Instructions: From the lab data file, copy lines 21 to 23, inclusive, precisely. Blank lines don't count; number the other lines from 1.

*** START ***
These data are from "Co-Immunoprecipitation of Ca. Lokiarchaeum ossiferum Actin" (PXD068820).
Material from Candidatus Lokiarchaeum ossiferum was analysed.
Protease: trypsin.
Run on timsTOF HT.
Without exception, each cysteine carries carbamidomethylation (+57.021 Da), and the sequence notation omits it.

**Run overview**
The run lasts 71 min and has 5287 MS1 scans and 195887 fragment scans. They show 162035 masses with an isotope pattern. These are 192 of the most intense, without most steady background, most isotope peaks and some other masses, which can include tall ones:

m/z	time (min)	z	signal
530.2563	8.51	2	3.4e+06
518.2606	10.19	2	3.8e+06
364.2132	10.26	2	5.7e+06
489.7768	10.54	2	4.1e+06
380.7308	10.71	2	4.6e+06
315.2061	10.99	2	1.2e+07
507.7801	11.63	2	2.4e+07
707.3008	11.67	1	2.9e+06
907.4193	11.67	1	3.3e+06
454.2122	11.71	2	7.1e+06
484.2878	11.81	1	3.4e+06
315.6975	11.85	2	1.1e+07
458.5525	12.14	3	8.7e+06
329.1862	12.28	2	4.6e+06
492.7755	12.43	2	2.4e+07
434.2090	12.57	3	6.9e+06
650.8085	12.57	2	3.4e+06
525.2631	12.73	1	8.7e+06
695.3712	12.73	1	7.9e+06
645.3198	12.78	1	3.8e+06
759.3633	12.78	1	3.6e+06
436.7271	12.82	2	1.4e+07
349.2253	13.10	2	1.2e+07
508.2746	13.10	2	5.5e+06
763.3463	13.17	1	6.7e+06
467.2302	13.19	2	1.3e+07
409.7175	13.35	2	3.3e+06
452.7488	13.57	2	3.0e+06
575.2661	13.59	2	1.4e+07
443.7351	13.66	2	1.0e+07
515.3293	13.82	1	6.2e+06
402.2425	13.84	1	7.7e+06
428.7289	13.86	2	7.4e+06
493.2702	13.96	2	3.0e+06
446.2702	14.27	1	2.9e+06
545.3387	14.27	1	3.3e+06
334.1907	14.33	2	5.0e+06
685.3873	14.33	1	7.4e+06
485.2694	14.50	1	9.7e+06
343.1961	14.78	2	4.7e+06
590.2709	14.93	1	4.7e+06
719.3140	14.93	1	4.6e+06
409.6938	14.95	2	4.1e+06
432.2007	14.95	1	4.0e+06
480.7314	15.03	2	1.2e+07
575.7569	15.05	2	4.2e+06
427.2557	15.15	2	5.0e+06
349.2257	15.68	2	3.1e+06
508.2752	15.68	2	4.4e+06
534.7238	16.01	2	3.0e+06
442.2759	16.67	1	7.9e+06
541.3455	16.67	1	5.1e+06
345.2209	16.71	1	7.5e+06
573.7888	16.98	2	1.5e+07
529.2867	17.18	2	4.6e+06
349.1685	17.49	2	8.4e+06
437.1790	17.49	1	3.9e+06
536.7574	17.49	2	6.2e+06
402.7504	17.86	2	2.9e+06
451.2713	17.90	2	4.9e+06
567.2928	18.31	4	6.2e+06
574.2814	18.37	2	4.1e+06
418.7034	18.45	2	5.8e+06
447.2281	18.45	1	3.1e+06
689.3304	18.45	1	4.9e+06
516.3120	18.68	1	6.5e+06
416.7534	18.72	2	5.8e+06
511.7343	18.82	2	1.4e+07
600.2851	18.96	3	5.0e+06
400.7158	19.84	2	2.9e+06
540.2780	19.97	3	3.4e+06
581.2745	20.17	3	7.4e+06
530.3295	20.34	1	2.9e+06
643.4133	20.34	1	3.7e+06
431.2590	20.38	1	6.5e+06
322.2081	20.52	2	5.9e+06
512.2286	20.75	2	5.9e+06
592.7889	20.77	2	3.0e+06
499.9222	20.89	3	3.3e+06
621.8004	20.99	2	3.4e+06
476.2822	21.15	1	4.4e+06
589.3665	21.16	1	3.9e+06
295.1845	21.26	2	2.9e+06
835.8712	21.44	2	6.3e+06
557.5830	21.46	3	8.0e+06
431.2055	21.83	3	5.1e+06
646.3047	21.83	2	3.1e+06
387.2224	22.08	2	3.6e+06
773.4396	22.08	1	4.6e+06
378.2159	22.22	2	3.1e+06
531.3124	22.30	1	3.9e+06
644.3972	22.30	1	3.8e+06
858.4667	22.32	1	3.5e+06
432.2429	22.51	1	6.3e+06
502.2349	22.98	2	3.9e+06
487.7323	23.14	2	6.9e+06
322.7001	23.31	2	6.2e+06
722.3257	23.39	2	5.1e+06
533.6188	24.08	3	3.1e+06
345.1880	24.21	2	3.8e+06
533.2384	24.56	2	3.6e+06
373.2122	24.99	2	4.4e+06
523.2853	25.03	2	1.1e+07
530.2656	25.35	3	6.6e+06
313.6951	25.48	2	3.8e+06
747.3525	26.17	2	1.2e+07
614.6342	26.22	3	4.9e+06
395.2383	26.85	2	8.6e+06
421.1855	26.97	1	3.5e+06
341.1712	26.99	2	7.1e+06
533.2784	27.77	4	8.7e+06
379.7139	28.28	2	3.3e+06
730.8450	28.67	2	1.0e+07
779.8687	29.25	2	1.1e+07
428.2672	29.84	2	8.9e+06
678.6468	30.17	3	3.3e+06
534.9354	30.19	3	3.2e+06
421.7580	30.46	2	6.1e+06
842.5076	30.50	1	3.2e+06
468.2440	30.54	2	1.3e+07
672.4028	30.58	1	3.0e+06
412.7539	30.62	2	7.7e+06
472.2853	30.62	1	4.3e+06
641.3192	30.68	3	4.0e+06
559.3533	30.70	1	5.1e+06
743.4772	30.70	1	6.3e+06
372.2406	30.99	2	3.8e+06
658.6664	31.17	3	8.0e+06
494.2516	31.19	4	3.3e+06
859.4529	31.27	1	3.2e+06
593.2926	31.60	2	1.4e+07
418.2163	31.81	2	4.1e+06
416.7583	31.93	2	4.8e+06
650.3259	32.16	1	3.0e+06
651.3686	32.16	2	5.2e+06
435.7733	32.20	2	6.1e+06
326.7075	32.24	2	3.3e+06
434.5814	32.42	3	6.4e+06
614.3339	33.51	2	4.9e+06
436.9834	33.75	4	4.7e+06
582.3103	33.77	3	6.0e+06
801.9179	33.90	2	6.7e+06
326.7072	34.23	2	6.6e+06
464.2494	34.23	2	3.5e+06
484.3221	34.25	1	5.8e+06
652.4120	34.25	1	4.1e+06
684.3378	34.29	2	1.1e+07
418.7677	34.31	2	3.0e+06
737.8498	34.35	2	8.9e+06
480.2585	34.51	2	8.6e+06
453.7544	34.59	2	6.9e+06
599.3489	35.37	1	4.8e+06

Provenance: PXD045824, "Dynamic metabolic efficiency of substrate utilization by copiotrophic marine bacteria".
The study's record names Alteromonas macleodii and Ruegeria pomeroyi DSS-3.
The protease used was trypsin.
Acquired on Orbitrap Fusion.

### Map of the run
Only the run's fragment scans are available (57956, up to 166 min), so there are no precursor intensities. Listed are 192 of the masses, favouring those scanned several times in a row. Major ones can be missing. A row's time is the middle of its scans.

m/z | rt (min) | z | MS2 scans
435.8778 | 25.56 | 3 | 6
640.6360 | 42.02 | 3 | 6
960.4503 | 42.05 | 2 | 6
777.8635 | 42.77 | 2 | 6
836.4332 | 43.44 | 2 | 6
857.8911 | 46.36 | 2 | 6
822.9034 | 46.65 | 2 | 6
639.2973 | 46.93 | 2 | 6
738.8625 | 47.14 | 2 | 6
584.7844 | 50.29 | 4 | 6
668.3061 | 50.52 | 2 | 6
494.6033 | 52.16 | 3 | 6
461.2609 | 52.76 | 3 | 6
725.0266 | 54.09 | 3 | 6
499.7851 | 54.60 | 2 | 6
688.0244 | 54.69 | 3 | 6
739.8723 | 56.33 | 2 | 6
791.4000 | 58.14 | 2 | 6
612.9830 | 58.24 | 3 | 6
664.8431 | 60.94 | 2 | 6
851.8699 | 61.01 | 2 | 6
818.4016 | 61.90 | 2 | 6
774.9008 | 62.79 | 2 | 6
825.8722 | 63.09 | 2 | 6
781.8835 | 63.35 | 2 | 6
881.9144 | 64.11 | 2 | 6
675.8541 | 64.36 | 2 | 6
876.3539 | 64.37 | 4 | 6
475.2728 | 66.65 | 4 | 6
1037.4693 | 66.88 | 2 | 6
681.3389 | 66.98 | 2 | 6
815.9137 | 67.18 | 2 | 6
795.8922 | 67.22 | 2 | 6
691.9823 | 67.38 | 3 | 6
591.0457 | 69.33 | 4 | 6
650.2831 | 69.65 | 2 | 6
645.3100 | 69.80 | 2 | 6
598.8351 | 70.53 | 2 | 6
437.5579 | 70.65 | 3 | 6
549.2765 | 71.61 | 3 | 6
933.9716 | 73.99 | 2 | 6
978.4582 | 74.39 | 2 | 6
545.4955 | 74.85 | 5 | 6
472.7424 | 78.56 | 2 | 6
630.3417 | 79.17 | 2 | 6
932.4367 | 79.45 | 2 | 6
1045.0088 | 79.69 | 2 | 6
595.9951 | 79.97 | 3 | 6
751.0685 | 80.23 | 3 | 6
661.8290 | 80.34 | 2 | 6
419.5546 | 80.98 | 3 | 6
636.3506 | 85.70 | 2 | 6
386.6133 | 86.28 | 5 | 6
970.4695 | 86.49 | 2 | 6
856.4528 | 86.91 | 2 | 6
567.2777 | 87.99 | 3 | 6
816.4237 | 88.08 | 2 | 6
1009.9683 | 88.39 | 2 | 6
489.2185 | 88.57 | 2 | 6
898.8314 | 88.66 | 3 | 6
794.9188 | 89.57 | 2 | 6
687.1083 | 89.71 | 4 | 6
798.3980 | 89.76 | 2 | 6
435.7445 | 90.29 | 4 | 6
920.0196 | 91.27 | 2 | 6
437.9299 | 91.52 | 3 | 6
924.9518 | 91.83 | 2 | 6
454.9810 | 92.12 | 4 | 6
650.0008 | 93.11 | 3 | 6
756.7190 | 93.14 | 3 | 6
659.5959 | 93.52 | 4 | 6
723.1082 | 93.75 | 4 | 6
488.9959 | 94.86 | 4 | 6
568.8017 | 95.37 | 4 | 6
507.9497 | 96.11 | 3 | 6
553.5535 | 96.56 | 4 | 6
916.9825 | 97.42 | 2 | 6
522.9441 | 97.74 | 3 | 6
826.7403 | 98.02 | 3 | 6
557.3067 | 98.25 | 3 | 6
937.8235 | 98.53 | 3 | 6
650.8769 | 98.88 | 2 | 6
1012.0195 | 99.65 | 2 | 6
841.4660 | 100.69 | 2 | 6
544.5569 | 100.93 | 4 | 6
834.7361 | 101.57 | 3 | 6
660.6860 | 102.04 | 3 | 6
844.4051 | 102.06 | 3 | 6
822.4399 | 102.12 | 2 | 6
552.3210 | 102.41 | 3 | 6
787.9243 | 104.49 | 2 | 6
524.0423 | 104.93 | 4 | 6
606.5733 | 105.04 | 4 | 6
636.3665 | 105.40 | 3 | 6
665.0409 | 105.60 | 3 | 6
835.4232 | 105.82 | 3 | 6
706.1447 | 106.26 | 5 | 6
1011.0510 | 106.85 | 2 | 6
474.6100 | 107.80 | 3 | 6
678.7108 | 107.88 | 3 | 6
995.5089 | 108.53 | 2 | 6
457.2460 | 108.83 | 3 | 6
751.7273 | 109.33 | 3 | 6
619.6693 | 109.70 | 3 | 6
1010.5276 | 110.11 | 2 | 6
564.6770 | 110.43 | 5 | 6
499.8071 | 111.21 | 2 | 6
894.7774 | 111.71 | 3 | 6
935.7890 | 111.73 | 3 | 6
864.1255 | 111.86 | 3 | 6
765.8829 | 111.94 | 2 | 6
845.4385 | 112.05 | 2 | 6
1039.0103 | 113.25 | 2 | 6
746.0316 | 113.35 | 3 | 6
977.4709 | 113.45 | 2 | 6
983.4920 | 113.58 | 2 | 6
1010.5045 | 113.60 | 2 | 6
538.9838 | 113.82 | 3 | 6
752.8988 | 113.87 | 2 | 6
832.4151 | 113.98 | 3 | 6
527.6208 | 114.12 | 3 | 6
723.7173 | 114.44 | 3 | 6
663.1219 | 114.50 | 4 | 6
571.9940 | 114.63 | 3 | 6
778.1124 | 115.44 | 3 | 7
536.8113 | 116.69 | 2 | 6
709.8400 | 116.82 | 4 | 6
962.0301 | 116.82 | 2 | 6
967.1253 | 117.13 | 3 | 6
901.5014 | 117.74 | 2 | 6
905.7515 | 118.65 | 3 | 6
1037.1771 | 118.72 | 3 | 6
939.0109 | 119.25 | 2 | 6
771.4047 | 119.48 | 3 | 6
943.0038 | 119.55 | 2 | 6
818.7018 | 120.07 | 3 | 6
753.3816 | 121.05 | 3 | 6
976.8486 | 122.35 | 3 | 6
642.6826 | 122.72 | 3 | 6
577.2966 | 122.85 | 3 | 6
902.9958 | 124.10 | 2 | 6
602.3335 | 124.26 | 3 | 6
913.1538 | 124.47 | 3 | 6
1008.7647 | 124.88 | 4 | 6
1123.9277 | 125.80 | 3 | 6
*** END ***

458.5525	12.14	3	8.7e+06
329.1862	12.28	2	4.6e+06
492.7755	12.43	2	2.4e+07